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  10. This is a wonderful phrase that I look forward to implementing into my own daily dialogues. To pass this along was a gift to me and I am most excited to show my young son, through example, how opening up a conversation and your mind can be a powerful, transformative thing.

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  11. Very graceful and civilized... I want more. I'll have to remember this for myself. xo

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  12. Hello ladies. Isn't it intriguing that we are all ladies here? I wonder why men don't visit more often. Oh well. I think we are doing just fine as is. Keeping alive difficult dialogue can be such a challenge, especially in the heat of the moment. I was happy to see some wise approaches to dealing with this challenge and it seems you agree. Aren't we all so open minded and lovely? Yes, I thought you'd agree.

    melissa, It's Lake Michigan.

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  13. I fear that I'm not as open-minded and lovely as I like to think; part of the reason I need to practice using that phrase. Cooling the heat of the moment..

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  14. Kate, I'm practicing my open minded loveliness. I think I can, I think I can...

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  15. I think of that location almost every day.
    It soothes the soul.
    Great photo.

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  16. Wow, so much to think about here, the nuances of language. I too love the things you introduce us to and the colours of your photo transport me as much as the words. Thank you.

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  17. hope that someday i´m a bit closer to be like this - but i doubt it. thank you for sharing this.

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  18. should be said more often.... indeed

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  19. Thank you so much for sharing that post. It's definitely a phrase that I realize I have been using more and more as a parent. I love the eloquent way of describing it as a means to keep a conversation open. Because sometimes we *don't* know the answers, or have a ready response in the moment.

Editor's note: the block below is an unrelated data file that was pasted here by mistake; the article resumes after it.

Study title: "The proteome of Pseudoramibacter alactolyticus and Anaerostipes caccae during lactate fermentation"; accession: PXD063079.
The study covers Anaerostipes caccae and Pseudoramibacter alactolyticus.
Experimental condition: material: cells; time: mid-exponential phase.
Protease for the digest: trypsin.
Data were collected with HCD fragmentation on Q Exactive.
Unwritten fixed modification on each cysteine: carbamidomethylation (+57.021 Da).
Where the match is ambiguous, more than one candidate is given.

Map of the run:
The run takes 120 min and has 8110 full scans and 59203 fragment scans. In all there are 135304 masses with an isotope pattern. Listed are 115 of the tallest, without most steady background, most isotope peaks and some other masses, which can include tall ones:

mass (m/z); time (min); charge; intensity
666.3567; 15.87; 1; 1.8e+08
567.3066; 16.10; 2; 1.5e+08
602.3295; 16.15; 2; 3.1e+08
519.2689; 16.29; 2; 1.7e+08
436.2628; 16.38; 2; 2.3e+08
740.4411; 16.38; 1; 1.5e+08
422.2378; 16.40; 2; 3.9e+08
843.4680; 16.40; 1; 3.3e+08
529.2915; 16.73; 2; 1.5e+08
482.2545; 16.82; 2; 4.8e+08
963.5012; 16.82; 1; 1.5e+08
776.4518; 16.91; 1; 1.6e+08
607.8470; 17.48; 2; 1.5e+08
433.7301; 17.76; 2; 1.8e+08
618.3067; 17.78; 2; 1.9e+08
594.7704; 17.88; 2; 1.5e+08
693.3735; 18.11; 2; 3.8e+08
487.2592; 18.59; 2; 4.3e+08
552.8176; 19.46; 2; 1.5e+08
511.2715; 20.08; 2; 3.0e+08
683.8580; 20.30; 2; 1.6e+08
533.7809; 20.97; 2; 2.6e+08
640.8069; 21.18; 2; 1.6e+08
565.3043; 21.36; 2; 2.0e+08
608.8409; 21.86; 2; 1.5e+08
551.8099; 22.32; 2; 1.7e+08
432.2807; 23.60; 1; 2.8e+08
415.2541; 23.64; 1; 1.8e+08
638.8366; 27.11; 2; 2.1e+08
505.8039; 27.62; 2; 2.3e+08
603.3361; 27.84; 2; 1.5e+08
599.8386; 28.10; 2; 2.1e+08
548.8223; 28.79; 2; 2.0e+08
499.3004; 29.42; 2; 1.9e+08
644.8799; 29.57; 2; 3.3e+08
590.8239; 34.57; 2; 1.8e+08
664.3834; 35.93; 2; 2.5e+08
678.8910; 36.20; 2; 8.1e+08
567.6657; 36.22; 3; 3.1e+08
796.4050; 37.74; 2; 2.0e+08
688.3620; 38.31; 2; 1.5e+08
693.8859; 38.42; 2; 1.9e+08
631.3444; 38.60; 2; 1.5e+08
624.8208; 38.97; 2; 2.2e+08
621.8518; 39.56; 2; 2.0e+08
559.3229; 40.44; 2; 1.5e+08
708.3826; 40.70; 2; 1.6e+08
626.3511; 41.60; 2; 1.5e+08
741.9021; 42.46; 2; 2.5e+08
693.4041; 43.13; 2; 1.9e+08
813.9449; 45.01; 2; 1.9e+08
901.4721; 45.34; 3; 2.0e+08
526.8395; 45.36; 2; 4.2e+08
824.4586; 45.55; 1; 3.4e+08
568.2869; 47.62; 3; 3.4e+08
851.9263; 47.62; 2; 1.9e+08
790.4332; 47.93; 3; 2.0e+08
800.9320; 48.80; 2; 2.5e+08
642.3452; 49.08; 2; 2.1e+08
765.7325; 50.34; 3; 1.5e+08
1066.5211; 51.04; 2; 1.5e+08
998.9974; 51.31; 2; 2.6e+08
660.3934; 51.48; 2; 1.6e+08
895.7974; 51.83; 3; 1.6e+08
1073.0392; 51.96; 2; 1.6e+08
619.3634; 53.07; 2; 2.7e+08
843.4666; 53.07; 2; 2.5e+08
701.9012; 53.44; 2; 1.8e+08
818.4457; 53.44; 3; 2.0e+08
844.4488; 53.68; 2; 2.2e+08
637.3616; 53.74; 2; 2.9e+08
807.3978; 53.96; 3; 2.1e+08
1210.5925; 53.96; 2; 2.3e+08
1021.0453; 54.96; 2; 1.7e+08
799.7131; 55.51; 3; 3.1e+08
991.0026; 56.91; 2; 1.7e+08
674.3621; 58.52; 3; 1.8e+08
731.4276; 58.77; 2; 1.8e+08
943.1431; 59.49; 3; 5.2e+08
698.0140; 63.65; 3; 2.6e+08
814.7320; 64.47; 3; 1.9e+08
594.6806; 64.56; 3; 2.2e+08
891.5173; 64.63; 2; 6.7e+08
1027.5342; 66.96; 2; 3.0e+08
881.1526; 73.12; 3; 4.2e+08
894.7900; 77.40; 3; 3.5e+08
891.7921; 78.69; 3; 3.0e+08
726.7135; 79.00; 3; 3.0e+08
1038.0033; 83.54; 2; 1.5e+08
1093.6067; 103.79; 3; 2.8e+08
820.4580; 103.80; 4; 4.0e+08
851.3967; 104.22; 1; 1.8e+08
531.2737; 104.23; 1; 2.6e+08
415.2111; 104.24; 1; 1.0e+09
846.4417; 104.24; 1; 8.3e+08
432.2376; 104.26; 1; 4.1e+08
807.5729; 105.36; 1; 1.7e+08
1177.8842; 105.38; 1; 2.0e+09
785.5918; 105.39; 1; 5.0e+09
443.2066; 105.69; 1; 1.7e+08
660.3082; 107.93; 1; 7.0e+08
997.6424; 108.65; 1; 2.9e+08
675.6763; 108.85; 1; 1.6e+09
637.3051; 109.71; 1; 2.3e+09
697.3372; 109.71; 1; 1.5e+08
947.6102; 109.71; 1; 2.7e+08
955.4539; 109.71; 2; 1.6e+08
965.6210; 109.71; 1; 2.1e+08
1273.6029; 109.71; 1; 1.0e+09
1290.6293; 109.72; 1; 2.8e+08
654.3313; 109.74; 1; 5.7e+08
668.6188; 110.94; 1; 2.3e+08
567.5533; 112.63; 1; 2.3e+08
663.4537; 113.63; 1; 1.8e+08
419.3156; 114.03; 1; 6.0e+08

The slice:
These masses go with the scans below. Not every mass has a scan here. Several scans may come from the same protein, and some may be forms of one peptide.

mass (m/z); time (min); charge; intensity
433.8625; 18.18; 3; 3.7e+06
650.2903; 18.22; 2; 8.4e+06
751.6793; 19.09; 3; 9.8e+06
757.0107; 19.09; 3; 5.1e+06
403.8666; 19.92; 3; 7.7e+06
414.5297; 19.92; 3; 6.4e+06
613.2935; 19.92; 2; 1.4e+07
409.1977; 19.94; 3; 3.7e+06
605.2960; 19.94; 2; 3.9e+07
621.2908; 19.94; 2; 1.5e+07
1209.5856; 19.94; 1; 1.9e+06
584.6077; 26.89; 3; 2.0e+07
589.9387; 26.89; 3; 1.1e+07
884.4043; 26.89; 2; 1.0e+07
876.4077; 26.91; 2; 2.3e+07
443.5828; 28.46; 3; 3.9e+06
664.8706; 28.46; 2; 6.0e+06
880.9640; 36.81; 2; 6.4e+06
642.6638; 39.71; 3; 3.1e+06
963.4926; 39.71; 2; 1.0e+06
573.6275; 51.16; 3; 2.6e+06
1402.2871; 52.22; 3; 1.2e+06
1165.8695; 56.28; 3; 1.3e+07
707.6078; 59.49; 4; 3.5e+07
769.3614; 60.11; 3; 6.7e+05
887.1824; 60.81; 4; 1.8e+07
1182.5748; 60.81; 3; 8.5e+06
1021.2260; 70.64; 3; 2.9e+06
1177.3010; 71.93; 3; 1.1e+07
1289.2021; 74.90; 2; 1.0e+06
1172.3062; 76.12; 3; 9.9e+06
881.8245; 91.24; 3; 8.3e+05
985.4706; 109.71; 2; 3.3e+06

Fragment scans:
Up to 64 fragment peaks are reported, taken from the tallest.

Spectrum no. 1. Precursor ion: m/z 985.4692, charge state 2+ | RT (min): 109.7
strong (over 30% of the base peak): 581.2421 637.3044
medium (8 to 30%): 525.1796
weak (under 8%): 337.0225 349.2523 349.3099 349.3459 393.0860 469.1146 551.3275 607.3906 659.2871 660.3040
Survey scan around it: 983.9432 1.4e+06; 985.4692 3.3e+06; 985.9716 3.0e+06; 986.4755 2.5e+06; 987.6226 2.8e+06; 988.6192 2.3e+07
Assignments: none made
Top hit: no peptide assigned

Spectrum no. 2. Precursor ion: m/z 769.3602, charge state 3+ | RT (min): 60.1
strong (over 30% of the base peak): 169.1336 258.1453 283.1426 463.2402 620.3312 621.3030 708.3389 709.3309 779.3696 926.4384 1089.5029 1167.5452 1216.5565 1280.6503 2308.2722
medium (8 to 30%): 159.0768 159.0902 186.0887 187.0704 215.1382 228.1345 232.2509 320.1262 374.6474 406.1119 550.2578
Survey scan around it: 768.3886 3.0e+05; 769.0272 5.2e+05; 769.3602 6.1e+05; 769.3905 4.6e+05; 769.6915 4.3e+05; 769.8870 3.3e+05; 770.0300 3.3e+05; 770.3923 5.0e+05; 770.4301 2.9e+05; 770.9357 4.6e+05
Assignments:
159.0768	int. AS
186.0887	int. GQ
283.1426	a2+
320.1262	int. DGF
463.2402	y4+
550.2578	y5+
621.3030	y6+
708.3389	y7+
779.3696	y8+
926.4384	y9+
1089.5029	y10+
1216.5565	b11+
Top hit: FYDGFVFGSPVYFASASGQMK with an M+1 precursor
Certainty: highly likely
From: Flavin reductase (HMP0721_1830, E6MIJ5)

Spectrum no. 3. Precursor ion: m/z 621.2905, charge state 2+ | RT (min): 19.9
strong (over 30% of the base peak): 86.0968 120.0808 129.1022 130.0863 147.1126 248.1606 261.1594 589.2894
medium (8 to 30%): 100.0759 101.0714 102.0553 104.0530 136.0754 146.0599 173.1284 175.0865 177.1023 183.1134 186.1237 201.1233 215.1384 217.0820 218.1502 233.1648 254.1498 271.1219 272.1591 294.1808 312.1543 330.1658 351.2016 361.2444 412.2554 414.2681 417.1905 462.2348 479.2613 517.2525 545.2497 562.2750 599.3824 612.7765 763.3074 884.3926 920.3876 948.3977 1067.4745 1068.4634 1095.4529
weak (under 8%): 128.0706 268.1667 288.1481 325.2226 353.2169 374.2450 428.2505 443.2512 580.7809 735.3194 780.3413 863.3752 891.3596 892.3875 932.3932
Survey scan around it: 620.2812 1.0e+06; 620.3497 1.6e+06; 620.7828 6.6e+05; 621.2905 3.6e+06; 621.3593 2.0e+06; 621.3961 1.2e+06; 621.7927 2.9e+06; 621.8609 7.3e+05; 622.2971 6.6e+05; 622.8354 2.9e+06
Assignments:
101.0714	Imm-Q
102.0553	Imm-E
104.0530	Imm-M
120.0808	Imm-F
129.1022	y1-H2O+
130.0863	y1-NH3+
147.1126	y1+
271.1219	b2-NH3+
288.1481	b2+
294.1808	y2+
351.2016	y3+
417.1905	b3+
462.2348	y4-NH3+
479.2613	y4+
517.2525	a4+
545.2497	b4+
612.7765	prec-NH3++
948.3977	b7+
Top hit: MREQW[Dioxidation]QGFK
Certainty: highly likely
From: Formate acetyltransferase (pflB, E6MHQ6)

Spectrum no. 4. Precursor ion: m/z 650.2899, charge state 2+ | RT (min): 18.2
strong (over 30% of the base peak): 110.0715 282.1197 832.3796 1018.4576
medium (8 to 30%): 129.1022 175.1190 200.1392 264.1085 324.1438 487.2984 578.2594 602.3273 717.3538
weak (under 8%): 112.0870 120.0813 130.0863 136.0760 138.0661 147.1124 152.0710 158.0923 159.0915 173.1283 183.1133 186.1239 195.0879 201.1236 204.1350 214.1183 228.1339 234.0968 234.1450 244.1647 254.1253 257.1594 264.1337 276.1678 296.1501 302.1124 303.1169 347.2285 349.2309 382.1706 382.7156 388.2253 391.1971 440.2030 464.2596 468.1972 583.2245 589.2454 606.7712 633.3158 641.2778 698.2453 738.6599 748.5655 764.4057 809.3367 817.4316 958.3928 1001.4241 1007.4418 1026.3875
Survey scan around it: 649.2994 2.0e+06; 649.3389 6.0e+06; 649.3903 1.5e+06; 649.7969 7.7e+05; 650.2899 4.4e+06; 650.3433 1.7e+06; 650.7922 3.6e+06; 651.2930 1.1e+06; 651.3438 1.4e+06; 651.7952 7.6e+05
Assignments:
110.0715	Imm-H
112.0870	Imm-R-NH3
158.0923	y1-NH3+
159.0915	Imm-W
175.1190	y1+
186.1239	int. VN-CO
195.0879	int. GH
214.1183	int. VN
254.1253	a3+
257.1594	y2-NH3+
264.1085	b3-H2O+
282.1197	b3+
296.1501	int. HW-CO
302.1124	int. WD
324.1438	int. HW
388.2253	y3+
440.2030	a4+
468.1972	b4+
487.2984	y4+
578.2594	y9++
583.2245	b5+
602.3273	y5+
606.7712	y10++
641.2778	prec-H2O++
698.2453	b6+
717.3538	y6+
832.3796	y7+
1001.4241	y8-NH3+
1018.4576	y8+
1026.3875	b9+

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  20. Roberta, I agree. That corner is magical. I've stood there and looked out onto the water for answers on so many occasions. It does soothe the soul.

    kim, In the moment is tough. I'm all about sleeping on things. Too bad it's not an option that's always available.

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  21. This is nice. There's a sense of deliberateness in it, isn't there? As in: I will think about that, but it'll be on my terms...

    as always, a treat to traipse through your blog on this sleepless Thursday night (or Friday morning, really). Happy weekend, D.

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  22. Hi Megan,

    I do like the deliberateness, but am still finding the words actually rolling off my tongue a bit difficult. I'll have to create a Denise version that feels more comfortable.

    I hope you've been catching a few naps lately. Sweet dreams.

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  23. a practice and phrase i will pocket and use. thank you for the link as well.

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  24. nice post dear blogger!